This flavorful, easy sourdough focaccia is at home at a casual supper or an elegant meal. You can customize the toppings or keep it simple with salt and rosemary. It's a perfect way to use your sourdough starter discard!
Why this recipe works
- An easy focaccia bread dough that uses unfed sourdough starter
- You can customize the toppings or keep it simple with salt and rosemary
- A flavorful bread with the subtle tang of sourdough
Isn’t it wonderful when one recipe can yield so many different variations? This easy sourdough focaccia recipe is made using sourdough starter discard (that's the starter that you remove from your starter container when you feed it).
Even though I do use commercial yeast in the dough, the sourdough starter discard still lends its tangy flavor adding more depth to the item. Yummm….
Focus on focaccia
Hailing from Italy, focaccia is a flat oven-baked bread similar in style to pizza, but generally shaped and topped differently.
Focaccia bread can be made thick enough to slice in half for a sandwich or thin to just be a vehicle for its toppings (like a bread-based tart). I generally make my homemade focaccia in between those two extremes, but it’s really dependent on the amount of dough and the size of the pan.
My basic bread dough recipe has an easy-to-remember 5 : 3 recipe ratio of 5 parts flour to 3 parts water (by weight), with some salt and yeast added. I’ve made sourdough pretzels, bagels, and naan bread with great success using this ratio, adapted for using sourdough starter.
You'll need the following ingredients to make this sourdough discard focaccia recipe recipe:
Toppings: Focaccia toppings at their most basic are olive oil and a sprinkling of coarse salt.
Flavorings: I like to make sourdough focaccia bread with rosemary by chopping it up with the salt. Chopping the rosemary with the salt helps to release the essential oils in the rosemary as well as break up the coarseness of the salt.
Some other ideas could be other chopped fresh herbs (thyme and oregano come to mind), roasted and chopped onion or garlic, drained and chopped sun-dried tomatoes, chopped olives, chopped…uhm...I could go on but you get the idea. Whatever you choose, be sure to chop them into ¼-inch or smaller pieces to ease in distribution and biting.
If you start adding meats or cheeses, then this to me becomes a pizza, and that’s a whole other ball o’...uhm...dough.
See the recipe card for a full list of ingredients and measurements.
How to make sourdough focaccia bread
Step 1: Make the dough
In the bowl of a stand mixer fitted with a dough hook, combine the flour, sourdough starter discard, water, 1 tablespoon extra virgin olive oil, salt, and yeast.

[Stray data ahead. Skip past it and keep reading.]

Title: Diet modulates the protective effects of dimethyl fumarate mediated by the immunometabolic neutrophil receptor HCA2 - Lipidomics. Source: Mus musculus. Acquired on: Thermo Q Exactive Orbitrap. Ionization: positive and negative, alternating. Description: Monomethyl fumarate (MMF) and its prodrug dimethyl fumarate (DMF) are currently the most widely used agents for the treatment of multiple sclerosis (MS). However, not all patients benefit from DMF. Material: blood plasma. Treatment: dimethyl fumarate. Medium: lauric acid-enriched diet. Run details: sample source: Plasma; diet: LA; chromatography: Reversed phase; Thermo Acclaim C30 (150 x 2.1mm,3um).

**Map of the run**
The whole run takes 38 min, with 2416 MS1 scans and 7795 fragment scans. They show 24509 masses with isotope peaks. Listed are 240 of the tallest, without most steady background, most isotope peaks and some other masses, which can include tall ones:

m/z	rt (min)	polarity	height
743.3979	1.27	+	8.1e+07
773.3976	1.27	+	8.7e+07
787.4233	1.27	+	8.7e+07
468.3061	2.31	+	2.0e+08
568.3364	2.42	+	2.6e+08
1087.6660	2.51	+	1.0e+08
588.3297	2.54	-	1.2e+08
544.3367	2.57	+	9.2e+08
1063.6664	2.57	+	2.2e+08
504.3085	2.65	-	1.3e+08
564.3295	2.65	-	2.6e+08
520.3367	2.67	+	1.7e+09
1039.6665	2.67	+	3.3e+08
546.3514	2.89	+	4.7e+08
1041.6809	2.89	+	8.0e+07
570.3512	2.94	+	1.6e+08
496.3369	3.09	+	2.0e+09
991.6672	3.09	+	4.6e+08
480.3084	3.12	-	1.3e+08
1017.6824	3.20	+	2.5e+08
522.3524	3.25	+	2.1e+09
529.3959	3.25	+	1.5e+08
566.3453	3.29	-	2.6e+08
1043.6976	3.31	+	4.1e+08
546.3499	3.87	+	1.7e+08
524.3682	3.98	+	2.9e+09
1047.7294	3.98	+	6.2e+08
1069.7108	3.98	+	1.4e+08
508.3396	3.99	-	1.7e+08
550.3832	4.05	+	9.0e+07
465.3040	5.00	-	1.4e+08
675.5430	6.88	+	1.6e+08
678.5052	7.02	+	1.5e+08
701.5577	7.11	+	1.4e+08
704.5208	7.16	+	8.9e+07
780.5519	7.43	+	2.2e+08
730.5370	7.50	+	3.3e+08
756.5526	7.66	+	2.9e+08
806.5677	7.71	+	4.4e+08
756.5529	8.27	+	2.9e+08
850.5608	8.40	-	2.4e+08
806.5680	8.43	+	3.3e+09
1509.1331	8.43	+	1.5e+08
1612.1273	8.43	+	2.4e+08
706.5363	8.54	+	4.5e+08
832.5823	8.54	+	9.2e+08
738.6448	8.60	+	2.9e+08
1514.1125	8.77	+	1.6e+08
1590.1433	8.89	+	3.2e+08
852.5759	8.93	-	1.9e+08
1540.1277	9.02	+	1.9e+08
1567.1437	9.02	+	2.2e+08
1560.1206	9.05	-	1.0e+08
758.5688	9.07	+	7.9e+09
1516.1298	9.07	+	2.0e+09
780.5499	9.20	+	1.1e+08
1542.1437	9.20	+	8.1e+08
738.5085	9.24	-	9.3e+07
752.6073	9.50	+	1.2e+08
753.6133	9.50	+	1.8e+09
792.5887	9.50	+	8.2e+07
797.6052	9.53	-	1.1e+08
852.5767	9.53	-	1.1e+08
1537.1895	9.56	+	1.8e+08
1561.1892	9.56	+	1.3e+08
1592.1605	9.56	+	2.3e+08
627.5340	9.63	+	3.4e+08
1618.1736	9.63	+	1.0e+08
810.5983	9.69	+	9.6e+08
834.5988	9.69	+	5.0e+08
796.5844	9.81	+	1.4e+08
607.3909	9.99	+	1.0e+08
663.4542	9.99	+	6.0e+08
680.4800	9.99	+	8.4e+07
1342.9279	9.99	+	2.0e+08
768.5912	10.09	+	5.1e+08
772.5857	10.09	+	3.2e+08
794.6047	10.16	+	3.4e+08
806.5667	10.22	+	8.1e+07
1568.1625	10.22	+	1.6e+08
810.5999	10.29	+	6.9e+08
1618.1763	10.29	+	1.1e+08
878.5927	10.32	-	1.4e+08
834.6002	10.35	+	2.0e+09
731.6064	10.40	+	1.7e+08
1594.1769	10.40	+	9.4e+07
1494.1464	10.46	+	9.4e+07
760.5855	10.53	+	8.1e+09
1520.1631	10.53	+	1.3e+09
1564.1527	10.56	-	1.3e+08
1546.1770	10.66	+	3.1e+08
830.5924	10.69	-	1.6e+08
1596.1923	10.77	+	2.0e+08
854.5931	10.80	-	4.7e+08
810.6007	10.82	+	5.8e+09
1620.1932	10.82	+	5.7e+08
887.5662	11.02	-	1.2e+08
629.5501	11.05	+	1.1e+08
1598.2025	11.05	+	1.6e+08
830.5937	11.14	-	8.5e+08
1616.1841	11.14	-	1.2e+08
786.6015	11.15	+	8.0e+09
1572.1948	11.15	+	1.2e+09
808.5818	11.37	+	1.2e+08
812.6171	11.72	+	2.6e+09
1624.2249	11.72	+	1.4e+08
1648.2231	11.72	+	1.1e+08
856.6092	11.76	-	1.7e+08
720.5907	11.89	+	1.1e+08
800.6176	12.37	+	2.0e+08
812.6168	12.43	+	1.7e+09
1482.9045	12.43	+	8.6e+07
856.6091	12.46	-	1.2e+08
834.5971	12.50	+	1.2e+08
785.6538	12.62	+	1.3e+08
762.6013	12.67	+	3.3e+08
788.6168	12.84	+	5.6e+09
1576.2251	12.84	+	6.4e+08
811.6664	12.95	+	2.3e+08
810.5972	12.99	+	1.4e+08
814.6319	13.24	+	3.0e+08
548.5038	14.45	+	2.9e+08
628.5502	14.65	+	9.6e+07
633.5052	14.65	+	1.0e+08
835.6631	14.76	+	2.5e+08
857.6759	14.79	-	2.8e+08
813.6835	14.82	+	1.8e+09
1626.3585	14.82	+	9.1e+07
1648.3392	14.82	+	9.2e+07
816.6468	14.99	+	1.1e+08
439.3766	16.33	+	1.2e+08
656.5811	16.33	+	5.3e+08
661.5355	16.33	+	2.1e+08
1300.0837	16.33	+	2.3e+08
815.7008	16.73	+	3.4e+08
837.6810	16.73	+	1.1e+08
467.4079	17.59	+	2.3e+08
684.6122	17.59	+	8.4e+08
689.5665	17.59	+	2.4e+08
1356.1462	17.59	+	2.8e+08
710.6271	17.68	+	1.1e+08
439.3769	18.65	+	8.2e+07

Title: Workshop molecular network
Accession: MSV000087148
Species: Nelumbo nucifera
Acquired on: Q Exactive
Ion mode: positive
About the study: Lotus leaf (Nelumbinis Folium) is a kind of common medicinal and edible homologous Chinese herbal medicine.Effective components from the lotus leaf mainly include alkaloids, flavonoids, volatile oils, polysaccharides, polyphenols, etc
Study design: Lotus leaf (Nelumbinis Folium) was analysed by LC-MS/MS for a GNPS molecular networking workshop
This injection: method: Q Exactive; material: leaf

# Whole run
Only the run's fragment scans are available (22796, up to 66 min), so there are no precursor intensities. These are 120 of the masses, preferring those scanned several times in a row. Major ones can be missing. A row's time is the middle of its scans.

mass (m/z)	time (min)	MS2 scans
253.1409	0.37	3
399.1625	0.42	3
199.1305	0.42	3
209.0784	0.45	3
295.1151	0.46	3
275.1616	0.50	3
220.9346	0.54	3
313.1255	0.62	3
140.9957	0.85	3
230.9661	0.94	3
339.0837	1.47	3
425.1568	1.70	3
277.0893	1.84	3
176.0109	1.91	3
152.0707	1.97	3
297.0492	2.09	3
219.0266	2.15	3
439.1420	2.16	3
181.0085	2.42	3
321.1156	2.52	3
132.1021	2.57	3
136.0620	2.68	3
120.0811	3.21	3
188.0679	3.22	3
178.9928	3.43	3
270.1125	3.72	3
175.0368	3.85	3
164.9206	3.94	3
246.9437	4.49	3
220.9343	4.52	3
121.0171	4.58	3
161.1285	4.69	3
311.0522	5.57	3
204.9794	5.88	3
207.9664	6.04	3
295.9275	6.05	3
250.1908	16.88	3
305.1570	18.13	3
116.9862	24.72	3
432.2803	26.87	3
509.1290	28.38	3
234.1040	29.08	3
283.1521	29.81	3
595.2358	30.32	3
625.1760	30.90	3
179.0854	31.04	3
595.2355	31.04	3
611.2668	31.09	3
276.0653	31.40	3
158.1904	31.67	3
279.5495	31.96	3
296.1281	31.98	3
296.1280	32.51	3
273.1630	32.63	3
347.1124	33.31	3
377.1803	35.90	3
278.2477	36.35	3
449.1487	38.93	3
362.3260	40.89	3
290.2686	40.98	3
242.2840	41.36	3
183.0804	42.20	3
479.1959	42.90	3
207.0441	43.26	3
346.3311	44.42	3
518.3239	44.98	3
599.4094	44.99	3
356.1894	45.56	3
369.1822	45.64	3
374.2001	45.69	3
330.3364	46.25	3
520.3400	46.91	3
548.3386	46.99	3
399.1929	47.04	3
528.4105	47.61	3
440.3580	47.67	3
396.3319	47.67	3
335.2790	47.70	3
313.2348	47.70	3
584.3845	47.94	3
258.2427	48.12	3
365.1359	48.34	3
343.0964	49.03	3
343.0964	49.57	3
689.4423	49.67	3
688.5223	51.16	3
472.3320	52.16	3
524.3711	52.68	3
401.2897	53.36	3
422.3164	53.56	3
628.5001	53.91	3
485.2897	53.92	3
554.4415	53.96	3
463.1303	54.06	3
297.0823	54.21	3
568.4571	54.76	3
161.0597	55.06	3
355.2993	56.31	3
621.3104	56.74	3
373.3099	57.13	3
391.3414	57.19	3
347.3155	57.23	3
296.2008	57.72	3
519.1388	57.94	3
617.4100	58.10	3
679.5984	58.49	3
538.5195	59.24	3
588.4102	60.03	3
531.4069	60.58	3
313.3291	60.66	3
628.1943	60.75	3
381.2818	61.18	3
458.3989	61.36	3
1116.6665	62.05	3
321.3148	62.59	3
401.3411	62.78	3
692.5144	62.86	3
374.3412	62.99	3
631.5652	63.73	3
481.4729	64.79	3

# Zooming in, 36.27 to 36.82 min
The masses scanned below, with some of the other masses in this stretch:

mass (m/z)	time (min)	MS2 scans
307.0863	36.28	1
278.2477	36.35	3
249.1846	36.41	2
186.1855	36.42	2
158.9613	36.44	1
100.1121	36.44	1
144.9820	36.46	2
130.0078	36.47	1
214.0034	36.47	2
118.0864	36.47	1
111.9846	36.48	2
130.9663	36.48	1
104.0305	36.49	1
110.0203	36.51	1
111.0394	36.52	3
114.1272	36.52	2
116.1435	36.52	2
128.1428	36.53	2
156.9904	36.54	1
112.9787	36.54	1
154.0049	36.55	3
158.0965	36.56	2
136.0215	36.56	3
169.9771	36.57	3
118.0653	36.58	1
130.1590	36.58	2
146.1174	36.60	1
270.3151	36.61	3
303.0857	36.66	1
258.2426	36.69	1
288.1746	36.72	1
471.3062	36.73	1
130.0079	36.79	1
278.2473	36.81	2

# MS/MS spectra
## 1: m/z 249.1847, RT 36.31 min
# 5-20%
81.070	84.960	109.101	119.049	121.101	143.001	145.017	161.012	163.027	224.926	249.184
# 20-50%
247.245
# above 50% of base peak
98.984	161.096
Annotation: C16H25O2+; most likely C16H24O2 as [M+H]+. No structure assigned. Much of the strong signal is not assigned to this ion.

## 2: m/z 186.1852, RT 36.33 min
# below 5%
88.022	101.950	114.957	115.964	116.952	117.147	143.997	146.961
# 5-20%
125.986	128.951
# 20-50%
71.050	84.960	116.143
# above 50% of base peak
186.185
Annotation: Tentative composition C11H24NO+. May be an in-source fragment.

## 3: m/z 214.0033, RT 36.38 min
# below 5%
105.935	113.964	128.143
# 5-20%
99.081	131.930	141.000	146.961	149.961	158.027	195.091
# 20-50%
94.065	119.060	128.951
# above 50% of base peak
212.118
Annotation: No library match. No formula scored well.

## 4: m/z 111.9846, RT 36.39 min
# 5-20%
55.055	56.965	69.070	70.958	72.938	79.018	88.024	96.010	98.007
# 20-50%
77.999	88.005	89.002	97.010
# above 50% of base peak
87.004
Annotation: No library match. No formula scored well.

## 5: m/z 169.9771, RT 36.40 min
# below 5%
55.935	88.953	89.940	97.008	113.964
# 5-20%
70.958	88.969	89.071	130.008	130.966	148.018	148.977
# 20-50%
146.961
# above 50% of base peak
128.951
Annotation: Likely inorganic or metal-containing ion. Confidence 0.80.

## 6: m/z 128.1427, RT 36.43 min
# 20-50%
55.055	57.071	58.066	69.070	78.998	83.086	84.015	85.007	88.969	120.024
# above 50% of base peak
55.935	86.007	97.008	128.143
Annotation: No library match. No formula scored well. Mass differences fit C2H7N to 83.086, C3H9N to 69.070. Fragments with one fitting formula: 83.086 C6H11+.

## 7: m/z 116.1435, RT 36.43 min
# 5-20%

Start with the lesser amount of water to account for the humidity of the day. If the dough is too dry, add in 1 tablespoon water as needed until the dough is the right consistency.
Mix the dough on Low speed for about a minute, then turn up the speed to Medium-Low and knead until the dough is smooth, about 5 minutes (photo 1).
Step 2: Let the dough rise
Shape the dough into a ball and place in a greased bowl. Cover and put in a warm place to rest until doubled, about 3 hours (photo 2). The oven with just the light on works well.
If you want to develop the sourdough flavor even more, you can put it in the refrigerator after this first rise for up to 3 days. Let it come to room temperature for about an hour before shaping.
Step 3: Shape the dough
Lightly brush a baking stone with olive oil. Press the dough out into a rectangle, or your desired shape (photo 3).
Step 4: Proof & dimple the dough
Cover the dough with lightly greased plastic wrap and let rise in a warm place for 45 minutes. Towards the end of the rising time, heat the oven to 400 °F.
Brush more olive oil on the top of the dough. Dimple the dough using 2 fingers, then sprinkle on your toppings (photo 4).
Step 5: Bake the focaccia
Bake the focaccia for 25 to 30 minutes or until golden brown. Remove it from the oven and transfer to a cooling rack (photo 5). Allow it to cool completely before slicing.
Step 6: Slice the focaccia
Slice the focaccia to your desired size (photo 6). I sometimes make croutons from the trimmings, but more often than not I just nibble them while I'm slicing!
Sourdough focaccia is best served fresh. It can be stored for several days in an airtight container at room temperature. Note that the salt will melt into the bread and the bread itself will not be as soft.
For longer term storage, freeze the cut pieces in an airtight container for up to 1 month, or the whole bread, well wrapped in plastic wrap and foil, for up to 6 months.
Questions asked and answered
Here are some questions you might have...
We haven't really talked about the type of baking pan to use. I use a well-seasoned medium baking stone (about 8- x 12-inches) and I push the dough out to the edges. This produces a focaccia that's about 1½ inches high.
You can vary the thickness by varying the amount of dough you make and/or the size of the pan you use. If you don't have access to a baking stone, a quarter sheet baking pan or half sheet baking pan lined with a Silpat silicone mat or parchment paper works well. Just shape the dough as thin or thick as you'd like.